A stable ratio of 9 to 5 is stable… until.

Any of the above can happen every day. And if you’re reading this, the same goes for you (just mistake “medical error” for a cardinal sin in your career). Everything can be taken away like that.

Risk is everywhere, no matter what. But once you realize it’s always there, it’s easier to stop living in fear of what might or could happen. It allows you to follow what you want despite the risk.

Risk is inextricably linked to our lives – no baseline value is nothing.

Observation no. 2: It’s easy to forget the near certainty of staying unhappy at a job you hate

For all the perceived risks associated with a daring move and trying something new – no matter which option she chose – there were many things that were 100% guaranteed to happen if she stayed in her current job.

  • It would always have a heavy burden on patients
  • She should always rush through scheduled appointments to stay on schedule
  • You should always work more than 40 hours a week
  • She should always get permission to take time off
  • I would have another 30+ years of that until retirement

This is absolute certainty if it stays. He’s been there for two years; she knows what can be improved and what cannot.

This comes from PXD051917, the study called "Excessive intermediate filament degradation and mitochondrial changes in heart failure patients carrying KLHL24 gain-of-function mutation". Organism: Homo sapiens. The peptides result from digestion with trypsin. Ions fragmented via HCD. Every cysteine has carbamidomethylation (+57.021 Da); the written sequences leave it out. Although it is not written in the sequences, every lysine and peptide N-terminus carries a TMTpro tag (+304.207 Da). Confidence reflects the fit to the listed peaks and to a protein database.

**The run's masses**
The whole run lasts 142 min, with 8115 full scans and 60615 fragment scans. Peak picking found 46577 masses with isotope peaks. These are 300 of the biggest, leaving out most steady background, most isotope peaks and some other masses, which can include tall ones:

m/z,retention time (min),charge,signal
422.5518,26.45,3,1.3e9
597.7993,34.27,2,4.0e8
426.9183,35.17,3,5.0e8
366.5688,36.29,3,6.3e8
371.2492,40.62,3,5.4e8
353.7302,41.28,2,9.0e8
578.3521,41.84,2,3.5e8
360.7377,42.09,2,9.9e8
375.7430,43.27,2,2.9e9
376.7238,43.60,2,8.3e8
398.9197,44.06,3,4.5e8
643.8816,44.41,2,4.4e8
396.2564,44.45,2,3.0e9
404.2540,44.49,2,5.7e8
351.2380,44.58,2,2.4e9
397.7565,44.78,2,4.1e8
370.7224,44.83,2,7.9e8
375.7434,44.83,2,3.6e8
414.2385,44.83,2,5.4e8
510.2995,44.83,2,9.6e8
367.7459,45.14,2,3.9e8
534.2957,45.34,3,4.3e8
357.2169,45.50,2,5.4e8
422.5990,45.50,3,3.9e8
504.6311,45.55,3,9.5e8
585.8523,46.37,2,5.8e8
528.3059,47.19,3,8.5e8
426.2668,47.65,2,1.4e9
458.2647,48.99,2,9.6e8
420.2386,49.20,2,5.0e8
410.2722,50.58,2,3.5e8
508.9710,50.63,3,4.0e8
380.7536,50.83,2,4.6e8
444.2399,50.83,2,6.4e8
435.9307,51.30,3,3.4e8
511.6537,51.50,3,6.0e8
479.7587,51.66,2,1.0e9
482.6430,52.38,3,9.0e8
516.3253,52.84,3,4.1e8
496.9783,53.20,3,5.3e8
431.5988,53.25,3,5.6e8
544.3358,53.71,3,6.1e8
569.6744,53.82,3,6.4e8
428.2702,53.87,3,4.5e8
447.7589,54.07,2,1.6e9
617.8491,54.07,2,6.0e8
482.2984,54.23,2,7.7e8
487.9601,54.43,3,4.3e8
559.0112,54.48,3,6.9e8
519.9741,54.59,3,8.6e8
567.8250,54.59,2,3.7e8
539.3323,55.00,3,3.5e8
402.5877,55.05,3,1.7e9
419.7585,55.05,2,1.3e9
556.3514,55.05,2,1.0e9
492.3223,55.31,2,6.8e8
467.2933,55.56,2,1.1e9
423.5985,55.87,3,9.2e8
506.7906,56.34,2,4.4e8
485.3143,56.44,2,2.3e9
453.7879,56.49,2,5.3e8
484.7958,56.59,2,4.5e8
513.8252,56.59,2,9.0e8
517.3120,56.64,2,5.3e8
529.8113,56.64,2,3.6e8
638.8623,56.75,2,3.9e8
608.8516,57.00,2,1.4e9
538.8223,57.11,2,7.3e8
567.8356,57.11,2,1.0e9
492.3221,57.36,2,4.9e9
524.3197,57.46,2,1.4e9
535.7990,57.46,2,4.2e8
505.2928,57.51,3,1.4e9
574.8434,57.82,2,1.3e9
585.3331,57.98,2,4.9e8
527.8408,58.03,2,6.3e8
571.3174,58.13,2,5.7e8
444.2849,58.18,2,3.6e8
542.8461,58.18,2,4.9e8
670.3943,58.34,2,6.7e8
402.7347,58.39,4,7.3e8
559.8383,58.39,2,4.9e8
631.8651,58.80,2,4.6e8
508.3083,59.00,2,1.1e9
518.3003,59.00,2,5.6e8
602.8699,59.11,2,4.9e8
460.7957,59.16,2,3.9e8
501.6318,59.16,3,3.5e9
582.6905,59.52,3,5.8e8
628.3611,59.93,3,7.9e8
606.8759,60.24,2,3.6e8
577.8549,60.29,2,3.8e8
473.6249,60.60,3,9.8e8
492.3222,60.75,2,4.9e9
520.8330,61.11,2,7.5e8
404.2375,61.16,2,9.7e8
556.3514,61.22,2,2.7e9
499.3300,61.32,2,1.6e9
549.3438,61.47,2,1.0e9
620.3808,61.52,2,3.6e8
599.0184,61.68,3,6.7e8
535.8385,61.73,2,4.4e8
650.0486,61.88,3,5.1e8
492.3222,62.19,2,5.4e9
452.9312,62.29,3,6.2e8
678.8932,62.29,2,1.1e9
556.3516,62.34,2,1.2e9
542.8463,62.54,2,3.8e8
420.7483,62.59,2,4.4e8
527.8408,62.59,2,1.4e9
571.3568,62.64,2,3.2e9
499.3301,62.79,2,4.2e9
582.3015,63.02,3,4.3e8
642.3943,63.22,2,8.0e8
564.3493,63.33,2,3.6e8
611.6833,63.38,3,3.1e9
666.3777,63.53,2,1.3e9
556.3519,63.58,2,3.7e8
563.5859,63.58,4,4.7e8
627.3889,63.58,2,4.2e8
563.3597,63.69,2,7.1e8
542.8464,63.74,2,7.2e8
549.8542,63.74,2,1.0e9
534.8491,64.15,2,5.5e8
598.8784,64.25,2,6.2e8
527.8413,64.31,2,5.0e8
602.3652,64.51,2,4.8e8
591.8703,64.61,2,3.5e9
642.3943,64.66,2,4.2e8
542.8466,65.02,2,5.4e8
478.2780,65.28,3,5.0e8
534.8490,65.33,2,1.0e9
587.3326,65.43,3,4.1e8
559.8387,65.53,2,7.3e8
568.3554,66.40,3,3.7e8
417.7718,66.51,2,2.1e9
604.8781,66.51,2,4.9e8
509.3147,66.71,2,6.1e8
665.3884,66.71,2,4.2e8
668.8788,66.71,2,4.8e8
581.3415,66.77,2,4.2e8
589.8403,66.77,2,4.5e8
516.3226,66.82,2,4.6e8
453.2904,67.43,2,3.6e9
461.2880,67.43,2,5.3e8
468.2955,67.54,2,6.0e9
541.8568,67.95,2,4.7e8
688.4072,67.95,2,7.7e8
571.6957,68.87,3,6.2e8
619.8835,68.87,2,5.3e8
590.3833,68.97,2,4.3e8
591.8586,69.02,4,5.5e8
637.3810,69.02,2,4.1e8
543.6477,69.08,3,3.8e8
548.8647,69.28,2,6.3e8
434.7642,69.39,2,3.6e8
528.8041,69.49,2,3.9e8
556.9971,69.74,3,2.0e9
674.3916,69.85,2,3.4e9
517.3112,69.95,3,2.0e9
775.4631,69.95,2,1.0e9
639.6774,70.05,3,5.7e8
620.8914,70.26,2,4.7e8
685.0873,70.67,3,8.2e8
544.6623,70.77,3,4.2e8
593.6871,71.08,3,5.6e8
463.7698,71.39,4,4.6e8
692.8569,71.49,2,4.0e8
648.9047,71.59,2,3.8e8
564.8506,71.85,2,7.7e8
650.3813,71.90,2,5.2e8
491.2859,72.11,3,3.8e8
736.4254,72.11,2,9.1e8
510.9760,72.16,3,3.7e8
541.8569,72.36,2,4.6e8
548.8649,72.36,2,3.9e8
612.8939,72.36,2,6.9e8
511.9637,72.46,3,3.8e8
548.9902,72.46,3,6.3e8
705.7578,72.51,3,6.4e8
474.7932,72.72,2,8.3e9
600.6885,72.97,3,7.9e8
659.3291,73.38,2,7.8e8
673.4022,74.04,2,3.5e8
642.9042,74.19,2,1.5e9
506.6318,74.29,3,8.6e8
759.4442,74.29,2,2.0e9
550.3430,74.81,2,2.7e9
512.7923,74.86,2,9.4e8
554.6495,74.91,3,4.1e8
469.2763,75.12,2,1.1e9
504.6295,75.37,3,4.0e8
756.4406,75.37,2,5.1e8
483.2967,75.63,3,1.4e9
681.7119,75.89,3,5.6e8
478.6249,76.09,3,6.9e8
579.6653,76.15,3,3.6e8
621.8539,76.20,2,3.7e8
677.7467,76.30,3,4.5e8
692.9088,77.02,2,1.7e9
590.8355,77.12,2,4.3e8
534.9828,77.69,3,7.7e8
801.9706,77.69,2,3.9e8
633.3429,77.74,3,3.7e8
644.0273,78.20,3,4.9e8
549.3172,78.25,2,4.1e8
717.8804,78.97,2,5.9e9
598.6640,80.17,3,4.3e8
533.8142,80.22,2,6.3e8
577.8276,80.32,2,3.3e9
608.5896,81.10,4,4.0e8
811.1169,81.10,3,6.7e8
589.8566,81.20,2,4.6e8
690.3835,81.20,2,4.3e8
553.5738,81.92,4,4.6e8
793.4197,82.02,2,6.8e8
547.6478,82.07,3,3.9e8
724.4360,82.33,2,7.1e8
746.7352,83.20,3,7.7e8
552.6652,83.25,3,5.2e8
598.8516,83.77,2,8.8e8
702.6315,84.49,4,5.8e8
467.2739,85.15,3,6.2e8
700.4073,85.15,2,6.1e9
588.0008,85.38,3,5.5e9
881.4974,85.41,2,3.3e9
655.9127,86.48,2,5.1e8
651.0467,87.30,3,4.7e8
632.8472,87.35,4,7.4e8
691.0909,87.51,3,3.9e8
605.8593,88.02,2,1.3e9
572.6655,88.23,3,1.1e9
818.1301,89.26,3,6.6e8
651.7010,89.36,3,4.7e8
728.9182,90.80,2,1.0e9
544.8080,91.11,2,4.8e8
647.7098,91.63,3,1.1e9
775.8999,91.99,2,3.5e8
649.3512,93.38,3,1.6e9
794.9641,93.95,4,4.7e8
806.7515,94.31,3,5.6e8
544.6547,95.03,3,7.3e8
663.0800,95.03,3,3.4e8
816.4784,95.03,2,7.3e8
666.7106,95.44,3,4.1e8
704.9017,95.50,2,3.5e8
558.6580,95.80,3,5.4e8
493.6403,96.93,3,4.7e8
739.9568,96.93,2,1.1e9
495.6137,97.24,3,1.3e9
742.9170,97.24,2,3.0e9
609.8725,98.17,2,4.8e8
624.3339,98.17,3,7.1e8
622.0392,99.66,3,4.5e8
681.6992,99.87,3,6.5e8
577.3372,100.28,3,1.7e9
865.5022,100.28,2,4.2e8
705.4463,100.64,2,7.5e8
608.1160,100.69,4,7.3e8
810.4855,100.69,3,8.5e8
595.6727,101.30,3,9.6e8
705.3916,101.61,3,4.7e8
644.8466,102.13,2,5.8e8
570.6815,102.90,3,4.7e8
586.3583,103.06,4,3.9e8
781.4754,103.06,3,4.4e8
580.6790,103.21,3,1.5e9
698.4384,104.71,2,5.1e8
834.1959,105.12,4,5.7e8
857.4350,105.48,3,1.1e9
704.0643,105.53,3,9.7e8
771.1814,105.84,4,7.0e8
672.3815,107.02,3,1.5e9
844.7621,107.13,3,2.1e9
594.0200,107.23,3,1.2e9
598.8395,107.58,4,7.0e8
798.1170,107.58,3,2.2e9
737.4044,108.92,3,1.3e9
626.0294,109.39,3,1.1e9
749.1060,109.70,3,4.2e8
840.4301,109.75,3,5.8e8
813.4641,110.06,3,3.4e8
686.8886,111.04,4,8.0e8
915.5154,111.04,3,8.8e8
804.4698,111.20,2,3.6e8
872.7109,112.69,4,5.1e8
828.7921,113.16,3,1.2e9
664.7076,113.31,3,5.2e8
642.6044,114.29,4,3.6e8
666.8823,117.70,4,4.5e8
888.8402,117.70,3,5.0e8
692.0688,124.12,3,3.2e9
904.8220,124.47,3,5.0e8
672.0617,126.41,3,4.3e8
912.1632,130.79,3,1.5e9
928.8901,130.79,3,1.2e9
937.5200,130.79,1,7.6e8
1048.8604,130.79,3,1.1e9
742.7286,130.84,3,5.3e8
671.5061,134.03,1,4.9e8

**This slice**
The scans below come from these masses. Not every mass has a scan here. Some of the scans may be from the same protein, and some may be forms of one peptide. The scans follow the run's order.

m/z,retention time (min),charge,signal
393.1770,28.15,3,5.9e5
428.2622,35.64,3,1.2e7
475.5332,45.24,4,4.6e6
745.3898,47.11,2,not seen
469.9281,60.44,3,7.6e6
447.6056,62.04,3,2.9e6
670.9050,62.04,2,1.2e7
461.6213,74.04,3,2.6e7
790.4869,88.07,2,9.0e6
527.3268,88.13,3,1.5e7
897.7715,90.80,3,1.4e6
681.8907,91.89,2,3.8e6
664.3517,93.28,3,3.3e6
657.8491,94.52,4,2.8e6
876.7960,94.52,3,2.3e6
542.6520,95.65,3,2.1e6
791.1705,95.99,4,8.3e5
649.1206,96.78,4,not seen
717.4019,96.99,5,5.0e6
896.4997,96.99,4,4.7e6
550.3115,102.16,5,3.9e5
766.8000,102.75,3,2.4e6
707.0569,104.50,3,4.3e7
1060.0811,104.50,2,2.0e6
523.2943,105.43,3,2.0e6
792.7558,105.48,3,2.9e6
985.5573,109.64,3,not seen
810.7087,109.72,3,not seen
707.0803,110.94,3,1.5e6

In fact, we cannot even consider them as “risks”. They are inevitable.

I think when we’re faced with a big career decision, we focus on the risks of what might go wrong with the new thing. Let’s take a look what could go wrong if I leave, against what will continue to suck if I stay.

We intertwine the situation in our heads and don’t even realize we’re doing it. It is natural to avoid change, even if you want change to happen.

Observation no. 3: The worst case scenario, if it happens, is almost never as bad as we think

Paige eventually decided to start her own business, which may have some of the worst: “What’s the worst that can happen?” Scenarios.

So really, what’s the worst that can happen? Here is a possible doomsday scenario:

  • He doesn’t get a single customer and earns $ 0